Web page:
This heat-loving, late-ripening grape adds color and complexity, but it’s hard to find on its own.
THE BIG, BRUTISH red of the southern Rhône is no doubt mourvèdre, a grape that loves hot weather, ripens late and has found a home in Washington’s Columbia Valley, where blue skies are plentiful and triple-digit temperatures rule July.
Mourvèdre could be likened to cabernet sauvignon, as it adds weight to the wines in which it is blended, along with color and complexity.
It’s still a minor-league player in Washington, however, with slightly more than 1,000 tons harvested each year out of the 270,000-ton overall harvest. Much of that makes its way into so-called GSM blends (mourvèdre is the “M,” along with syrah and grenache). Because of its scarce plantings, single-variety bottles of mourvèdre are somewhat rare.
Three Washington mourvèdres to try
Usually part of a GSM blend, a stand-alone mourvèdre can be difficult to find. Ask your favorite wine shop, or call the wineries directly.
Burnt Bridge Cellars 2014 Seven Hills Vineyard Mourvèdre, Walla Walla Valley, $30: Pulling mourvèdre from one of the top vineyards in Walla Walla, this Vancouver winery has crafted a superb red with aromas of black cherry, blueberry, bittersweet chocolate and white pepper, followed by flavors of ripe plum, blueberry and black pepper.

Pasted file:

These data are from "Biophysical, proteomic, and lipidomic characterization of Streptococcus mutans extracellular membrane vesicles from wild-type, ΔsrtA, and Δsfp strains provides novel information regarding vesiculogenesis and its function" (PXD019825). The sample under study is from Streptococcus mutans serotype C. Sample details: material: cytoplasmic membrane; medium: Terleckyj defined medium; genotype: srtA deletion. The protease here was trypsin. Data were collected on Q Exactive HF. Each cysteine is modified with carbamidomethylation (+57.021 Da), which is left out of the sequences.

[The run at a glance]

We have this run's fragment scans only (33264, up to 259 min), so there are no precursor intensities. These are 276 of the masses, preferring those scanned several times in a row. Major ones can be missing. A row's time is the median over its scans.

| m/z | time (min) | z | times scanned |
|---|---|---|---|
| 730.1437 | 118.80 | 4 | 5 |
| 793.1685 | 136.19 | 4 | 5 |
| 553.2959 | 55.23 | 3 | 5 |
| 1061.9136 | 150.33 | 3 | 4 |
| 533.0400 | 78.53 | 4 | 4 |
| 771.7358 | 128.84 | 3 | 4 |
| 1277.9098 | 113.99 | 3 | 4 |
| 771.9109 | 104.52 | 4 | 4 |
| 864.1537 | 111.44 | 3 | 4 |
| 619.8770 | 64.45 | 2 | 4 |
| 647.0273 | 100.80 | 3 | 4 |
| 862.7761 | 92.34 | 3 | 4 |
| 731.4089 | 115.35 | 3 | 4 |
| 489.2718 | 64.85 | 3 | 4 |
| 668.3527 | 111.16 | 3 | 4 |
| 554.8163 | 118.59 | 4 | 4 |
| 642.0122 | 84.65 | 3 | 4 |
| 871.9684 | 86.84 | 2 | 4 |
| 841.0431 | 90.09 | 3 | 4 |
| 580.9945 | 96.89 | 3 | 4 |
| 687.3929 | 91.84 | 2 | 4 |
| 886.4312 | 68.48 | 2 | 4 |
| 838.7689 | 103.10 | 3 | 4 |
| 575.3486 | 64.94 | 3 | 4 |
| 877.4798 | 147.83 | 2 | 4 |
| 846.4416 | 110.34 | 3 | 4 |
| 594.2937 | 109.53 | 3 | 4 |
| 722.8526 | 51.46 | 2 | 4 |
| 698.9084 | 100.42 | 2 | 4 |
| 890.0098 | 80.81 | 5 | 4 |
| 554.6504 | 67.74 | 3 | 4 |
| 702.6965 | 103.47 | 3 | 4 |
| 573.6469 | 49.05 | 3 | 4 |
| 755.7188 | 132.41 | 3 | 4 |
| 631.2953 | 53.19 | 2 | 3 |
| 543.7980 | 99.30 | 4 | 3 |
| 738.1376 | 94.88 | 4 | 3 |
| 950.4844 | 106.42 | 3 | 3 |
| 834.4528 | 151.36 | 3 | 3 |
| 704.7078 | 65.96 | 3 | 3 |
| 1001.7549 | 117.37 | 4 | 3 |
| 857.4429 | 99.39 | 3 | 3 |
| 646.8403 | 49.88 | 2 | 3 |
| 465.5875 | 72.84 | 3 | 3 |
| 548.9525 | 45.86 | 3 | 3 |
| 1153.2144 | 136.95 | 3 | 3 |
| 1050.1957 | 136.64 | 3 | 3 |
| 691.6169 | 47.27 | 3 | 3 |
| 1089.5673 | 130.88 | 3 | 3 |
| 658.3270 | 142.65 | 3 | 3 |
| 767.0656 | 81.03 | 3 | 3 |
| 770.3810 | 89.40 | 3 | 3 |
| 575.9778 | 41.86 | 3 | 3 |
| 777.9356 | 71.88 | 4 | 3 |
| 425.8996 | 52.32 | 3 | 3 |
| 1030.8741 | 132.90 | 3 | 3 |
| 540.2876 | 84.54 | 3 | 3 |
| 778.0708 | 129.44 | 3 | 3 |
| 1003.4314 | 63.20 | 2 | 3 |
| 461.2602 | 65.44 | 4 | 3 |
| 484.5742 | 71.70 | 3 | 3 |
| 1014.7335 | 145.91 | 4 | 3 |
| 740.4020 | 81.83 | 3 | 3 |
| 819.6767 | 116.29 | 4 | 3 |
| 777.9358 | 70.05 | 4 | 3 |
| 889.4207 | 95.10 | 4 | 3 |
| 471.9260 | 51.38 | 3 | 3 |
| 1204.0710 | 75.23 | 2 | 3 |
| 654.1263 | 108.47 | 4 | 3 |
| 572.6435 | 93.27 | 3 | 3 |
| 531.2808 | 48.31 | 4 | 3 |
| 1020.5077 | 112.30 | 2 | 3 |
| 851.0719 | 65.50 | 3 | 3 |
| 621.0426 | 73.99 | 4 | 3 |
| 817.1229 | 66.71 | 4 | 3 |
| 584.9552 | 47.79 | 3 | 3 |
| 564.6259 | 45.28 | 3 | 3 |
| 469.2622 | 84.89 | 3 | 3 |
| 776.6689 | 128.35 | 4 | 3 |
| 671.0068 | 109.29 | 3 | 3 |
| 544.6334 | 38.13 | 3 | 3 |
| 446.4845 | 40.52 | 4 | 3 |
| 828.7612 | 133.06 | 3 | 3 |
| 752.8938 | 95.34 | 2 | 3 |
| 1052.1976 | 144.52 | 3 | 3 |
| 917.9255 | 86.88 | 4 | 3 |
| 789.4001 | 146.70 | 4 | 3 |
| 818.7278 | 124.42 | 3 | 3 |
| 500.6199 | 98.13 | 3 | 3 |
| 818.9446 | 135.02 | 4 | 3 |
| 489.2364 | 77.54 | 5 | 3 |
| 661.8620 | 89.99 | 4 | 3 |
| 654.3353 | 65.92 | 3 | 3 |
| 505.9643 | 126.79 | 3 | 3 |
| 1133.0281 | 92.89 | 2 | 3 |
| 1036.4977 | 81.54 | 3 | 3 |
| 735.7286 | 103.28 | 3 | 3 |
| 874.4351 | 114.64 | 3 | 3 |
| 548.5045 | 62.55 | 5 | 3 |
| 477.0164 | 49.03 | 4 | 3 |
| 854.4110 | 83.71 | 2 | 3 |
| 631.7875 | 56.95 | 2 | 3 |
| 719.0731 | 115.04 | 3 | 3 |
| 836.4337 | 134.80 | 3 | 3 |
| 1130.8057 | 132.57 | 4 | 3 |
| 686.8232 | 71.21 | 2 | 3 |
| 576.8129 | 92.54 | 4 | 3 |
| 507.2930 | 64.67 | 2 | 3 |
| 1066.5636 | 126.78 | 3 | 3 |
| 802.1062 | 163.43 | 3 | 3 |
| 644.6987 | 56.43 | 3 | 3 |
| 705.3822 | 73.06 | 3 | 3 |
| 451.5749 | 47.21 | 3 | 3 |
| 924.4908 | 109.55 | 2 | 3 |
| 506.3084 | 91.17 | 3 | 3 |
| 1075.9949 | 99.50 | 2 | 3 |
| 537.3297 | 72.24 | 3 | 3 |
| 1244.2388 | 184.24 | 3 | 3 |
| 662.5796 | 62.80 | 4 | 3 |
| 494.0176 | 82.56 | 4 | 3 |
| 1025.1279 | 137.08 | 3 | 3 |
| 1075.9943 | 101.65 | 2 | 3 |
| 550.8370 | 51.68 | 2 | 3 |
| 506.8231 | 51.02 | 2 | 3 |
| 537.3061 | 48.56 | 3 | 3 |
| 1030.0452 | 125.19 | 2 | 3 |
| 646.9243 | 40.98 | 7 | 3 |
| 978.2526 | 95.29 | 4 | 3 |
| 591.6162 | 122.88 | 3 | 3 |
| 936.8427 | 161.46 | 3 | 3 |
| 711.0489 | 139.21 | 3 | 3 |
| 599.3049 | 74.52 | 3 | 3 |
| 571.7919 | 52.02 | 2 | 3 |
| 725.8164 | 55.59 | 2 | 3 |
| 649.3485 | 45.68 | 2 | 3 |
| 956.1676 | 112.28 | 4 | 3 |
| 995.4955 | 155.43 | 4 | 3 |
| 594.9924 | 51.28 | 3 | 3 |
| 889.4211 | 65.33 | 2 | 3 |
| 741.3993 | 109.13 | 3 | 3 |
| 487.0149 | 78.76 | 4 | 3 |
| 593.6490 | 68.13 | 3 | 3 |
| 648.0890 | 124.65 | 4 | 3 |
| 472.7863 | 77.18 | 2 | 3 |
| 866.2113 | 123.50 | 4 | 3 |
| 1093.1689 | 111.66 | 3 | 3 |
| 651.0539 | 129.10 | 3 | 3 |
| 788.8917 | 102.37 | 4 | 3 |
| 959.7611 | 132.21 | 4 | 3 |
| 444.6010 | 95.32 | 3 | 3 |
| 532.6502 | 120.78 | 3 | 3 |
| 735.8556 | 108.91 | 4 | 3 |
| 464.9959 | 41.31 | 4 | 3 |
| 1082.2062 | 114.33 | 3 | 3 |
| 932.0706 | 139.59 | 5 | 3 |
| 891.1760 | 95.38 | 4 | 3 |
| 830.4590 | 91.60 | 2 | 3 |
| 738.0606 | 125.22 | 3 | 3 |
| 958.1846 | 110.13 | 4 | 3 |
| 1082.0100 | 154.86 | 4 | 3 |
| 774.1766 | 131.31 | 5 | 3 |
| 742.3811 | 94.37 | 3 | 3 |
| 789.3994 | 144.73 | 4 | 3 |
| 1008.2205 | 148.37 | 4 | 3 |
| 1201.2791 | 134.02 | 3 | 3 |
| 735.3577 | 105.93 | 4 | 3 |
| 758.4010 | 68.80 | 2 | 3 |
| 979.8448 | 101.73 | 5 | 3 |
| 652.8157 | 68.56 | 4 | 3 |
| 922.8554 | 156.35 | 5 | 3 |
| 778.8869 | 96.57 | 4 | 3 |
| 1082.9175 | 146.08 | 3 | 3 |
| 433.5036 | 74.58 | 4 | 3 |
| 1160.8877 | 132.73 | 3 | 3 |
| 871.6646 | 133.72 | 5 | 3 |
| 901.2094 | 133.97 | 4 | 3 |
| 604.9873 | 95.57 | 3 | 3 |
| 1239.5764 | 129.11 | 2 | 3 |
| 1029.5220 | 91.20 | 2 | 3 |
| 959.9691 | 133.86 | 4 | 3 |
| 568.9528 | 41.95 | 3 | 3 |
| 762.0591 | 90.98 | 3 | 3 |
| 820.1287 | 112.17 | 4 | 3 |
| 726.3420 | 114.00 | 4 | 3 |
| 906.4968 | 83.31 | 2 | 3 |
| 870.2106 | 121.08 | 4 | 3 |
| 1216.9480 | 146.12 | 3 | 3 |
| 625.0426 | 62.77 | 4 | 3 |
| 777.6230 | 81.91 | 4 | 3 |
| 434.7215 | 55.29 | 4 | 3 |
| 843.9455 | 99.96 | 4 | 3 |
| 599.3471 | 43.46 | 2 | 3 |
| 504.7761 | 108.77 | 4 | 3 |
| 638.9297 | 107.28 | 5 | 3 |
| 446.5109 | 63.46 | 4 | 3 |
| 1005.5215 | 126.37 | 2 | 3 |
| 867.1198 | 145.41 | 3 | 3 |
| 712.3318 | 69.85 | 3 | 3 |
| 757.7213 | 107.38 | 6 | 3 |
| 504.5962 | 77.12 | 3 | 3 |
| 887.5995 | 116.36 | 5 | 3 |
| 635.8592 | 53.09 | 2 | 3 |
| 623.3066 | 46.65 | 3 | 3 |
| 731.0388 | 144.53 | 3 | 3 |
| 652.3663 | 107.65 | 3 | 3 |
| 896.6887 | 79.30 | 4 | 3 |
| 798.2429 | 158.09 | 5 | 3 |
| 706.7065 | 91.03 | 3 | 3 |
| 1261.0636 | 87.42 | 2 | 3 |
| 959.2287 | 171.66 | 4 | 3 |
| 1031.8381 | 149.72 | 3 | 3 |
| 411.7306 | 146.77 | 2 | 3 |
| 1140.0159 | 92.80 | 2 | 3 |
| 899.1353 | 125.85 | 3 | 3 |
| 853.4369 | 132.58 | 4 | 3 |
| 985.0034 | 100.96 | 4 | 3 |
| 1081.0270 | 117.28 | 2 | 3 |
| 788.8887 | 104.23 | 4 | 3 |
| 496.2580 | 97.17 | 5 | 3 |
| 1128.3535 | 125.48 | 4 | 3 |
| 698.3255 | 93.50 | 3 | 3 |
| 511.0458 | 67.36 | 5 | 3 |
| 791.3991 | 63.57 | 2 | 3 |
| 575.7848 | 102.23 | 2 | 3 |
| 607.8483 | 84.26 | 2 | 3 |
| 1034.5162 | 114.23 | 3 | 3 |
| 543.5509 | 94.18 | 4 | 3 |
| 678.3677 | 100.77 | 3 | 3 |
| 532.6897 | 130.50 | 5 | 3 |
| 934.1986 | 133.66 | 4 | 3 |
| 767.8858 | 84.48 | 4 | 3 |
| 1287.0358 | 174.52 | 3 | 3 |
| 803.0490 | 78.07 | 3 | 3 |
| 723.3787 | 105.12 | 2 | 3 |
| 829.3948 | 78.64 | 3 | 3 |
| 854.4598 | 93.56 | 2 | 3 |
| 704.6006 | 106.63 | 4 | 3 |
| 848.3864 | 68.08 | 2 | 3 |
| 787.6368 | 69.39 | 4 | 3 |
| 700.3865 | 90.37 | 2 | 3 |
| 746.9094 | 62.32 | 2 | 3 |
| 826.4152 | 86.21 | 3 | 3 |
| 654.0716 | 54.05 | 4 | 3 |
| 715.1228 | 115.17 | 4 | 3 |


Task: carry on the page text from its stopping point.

Forsyth Brio 2012 Kiona Vineyard Mourvèdre, Red Mountain, $35: Yakima Valley winemaking veteran David Forsyth makes this classic, with dark, sultry tones that include savory hints of roasted game meat and black olives, accented by dark, ripe flavors of blackberry, blueberry and pomegranate. It’s all backed by voluptuous tannins and a hint of sage typical of Red Mountain wines.
Palencia Wine Co. 2014 Mourvèdre, Yakima Valley, $30: Aromas of blueberry, white pepper and plum lead to sturdy flavors of huckleberry and dark chocolate. It has a foundation of reasonable tannins and earthy notes of red plum, with hints of dusty sage on the finish.
Mourvèdre originates in Spain, where it goes by the names monastrell and mataro. In France, it grows best in the southern Rhône Valley, particularly around the city of Avignon in Provence. French winemakers use it for flavorful rosés — some of the best in the world.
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It arrived in the New World a century ago, landing first in California. It came to Washington in the past two decades as part of the Rhône revolution that has overtaken much of the wine scene. As a result of its place in GSM blends, mourvèdre now plays a role in some of the most interesting wines made in Washington.
Mourvèdre loves heat and is slow to ripen, so warm areas such as Red Mountain and the Horse Heaven Hills are where it thrives in Washington. It tends to drive growers crazy, as they’ll have everything else picked in their vineyard but then might have to wait a couple of weeks to pull the mourvèdre after it fully ripens.
Like other Rhône reds, mourvèdre adds character to a cellar and is interesting for Washington wineries to make.